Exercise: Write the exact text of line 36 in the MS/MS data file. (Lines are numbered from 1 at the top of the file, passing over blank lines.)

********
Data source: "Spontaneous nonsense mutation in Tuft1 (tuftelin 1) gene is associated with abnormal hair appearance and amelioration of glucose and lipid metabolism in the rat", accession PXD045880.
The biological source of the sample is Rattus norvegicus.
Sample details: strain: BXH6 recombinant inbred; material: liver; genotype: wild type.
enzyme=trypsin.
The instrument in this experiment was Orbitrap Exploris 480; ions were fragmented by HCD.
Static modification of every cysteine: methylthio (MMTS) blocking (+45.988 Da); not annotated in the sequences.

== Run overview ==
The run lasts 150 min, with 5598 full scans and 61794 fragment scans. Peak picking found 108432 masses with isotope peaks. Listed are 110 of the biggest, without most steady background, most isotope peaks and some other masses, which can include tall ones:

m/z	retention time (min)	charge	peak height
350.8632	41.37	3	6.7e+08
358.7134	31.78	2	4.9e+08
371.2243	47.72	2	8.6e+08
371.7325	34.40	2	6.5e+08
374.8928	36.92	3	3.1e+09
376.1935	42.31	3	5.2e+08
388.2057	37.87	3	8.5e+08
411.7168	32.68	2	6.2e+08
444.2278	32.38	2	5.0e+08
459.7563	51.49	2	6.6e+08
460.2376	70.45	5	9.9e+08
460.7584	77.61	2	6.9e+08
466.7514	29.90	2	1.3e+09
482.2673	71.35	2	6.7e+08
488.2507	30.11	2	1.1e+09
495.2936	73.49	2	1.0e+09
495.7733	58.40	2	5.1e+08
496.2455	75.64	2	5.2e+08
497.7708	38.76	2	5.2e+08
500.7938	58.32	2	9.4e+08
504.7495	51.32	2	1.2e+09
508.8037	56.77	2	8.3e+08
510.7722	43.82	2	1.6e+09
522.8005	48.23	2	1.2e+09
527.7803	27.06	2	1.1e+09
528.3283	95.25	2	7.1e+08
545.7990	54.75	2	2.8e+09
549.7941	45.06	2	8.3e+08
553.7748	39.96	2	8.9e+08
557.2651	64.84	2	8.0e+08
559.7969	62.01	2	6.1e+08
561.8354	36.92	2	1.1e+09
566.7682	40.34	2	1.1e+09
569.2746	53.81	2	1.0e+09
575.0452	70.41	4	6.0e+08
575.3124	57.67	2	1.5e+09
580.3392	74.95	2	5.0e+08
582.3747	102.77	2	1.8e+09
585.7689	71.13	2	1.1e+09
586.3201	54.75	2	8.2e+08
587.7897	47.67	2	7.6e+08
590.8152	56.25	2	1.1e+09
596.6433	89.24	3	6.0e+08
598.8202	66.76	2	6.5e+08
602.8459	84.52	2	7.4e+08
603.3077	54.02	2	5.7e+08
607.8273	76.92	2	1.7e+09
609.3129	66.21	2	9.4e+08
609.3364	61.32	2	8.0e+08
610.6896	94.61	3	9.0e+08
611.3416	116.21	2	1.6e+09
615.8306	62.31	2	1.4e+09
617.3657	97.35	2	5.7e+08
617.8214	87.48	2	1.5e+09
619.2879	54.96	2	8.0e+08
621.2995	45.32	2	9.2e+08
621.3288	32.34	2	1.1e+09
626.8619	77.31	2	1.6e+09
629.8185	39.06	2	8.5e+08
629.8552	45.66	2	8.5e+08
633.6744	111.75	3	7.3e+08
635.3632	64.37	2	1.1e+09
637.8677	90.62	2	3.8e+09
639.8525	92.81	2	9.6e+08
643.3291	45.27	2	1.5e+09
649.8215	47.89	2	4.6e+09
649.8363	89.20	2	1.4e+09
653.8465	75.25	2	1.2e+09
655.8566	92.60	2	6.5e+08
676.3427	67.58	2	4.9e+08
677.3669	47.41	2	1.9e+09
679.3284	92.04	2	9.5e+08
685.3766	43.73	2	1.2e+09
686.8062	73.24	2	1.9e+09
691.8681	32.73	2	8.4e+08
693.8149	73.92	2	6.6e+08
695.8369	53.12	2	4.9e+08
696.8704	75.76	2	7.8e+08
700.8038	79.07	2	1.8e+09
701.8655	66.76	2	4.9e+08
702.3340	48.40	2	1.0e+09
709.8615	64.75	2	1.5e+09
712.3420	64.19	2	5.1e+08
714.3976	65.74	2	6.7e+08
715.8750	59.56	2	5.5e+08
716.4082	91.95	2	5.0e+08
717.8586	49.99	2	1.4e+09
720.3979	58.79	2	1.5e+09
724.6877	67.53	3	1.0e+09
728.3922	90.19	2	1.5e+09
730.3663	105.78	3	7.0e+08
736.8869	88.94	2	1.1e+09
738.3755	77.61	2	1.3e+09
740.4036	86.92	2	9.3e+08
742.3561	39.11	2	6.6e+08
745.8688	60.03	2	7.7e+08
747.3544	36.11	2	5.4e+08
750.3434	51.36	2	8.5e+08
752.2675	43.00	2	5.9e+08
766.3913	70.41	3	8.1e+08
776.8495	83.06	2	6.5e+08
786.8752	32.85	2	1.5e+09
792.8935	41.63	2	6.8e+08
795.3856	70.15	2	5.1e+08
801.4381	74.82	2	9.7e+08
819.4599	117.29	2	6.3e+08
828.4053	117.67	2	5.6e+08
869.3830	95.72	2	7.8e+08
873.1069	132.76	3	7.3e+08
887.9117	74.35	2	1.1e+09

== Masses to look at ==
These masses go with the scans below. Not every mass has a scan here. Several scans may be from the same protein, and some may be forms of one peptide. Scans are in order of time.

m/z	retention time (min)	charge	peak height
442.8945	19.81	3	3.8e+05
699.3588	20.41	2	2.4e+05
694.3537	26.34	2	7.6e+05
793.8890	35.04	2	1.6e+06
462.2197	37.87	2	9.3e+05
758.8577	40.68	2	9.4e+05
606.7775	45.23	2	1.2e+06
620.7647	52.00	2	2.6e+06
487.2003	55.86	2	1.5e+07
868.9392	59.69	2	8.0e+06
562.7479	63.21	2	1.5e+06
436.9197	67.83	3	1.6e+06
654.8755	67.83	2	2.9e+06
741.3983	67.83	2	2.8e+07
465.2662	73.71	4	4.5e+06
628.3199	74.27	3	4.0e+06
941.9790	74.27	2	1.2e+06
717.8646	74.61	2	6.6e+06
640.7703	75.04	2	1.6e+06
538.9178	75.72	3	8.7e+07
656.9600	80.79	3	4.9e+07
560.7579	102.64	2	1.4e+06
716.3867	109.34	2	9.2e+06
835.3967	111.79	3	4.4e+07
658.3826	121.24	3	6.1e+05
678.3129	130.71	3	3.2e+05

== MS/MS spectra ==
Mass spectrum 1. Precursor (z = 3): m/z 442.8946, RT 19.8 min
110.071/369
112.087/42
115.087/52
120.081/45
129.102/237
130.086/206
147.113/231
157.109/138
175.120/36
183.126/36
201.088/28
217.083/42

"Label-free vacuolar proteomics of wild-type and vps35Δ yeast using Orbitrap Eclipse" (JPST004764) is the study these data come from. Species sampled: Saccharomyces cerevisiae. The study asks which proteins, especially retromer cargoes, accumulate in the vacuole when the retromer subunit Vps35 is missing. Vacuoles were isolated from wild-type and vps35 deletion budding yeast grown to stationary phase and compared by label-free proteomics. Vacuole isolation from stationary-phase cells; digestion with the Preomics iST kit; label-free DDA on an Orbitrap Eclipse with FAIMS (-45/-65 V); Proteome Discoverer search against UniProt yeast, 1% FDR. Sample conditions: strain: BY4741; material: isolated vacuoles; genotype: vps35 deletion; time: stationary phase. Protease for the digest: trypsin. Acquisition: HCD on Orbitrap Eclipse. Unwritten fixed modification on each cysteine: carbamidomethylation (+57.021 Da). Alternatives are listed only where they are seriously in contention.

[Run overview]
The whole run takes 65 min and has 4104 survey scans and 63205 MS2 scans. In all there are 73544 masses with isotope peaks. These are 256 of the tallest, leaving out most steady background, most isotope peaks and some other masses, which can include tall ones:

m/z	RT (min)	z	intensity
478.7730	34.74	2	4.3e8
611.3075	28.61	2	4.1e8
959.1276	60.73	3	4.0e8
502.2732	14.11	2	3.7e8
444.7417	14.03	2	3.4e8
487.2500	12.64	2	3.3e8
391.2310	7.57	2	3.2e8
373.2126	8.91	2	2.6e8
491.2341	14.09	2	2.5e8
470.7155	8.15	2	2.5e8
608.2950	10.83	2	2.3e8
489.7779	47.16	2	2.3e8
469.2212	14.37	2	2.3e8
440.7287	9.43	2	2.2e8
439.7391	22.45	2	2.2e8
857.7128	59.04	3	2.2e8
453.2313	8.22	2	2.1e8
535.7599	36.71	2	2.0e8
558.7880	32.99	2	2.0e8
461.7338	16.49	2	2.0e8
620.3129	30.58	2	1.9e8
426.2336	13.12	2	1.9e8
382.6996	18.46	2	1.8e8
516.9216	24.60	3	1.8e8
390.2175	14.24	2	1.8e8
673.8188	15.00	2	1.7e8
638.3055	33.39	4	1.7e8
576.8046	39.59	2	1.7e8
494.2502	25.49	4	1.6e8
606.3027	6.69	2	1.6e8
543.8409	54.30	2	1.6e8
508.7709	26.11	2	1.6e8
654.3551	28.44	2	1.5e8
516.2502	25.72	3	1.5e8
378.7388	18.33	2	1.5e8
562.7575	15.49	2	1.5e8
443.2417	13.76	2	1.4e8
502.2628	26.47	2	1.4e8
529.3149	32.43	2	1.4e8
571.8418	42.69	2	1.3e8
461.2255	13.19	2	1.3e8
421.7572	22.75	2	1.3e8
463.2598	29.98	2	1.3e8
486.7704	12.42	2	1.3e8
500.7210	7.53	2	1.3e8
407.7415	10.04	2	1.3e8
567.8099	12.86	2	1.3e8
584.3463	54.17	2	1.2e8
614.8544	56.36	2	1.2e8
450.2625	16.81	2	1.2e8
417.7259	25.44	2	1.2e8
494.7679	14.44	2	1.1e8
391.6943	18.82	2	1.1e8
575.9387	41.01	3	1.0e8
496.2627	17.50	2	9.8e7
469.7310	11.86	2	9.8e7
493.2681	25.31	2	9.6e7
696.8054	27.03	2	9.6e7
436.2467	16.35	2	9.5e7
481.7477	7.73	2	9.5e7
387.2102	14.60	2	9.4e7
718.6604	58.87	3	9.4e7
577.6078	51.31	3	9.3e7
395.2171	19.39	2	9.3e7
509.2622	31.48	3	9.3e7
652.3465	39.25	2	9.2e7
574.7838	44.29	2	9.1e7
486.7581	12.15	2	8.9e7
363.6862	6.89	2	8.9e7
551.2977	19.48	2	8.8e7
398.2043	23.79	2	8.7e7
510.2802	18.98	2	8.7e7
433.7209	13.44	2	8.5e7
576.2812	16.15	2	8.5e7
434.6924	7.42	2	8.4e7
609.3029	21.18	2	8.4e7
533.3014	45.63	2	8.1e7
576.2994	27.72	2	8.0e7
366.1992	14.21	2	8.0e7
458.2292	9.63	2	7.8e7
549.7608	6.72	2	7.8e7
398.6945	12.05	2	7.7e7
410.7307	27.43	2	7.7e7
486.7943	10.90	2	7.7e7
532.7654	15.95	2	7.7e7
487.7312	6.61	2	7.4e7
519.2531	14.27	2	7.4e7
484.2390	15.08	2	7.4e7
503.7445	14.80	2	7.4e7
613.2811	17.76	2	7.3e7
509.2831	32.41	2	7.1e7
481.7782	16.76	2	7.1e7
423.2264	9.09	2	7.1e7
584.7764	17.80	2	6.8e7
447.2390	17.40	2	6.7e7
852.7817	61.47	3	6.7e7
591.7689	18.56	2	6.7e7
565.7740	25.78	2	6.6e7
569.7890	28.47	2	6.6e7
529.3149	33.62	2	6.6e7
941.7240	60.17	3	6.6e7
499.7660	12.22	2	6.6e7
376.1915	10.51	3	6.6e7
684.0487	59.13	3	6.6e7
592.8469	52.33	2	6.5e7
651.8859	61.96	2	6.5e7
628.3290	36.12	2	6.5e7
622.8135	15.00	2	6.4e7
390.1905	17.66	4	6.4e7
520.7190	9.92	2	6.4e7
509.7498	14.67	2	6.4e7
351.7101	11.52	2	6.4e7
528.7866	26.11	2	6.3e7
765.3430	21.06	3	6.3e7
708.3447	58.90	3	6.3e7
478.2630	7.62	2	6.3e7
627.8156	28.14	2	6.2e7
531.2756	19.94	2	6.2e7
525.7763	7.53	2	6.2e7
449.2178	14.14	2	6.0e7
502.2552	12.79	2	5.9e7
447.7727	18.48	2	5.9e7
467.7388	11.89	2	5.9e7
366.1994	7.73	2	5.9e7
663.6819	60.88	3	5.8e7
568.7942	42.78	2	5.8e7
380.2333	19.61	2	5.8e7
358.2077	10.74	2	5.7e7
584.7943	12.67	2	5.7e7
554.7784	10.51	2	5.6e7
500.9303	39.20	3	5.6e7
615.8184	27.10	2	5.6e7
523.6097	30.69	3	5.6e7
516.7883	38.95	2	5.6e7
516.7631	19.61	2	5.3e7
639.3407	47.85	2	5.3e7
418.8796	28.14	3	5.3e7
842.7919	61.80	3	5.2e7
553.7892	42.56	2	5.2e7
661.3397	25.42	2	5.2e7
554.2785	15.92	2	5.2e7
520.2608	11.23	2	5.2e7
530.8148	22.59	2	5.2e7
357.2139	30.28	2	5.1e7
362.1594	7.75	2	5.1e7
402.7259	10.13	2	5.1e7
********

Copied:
545.7990	54.75	2	2.8e+09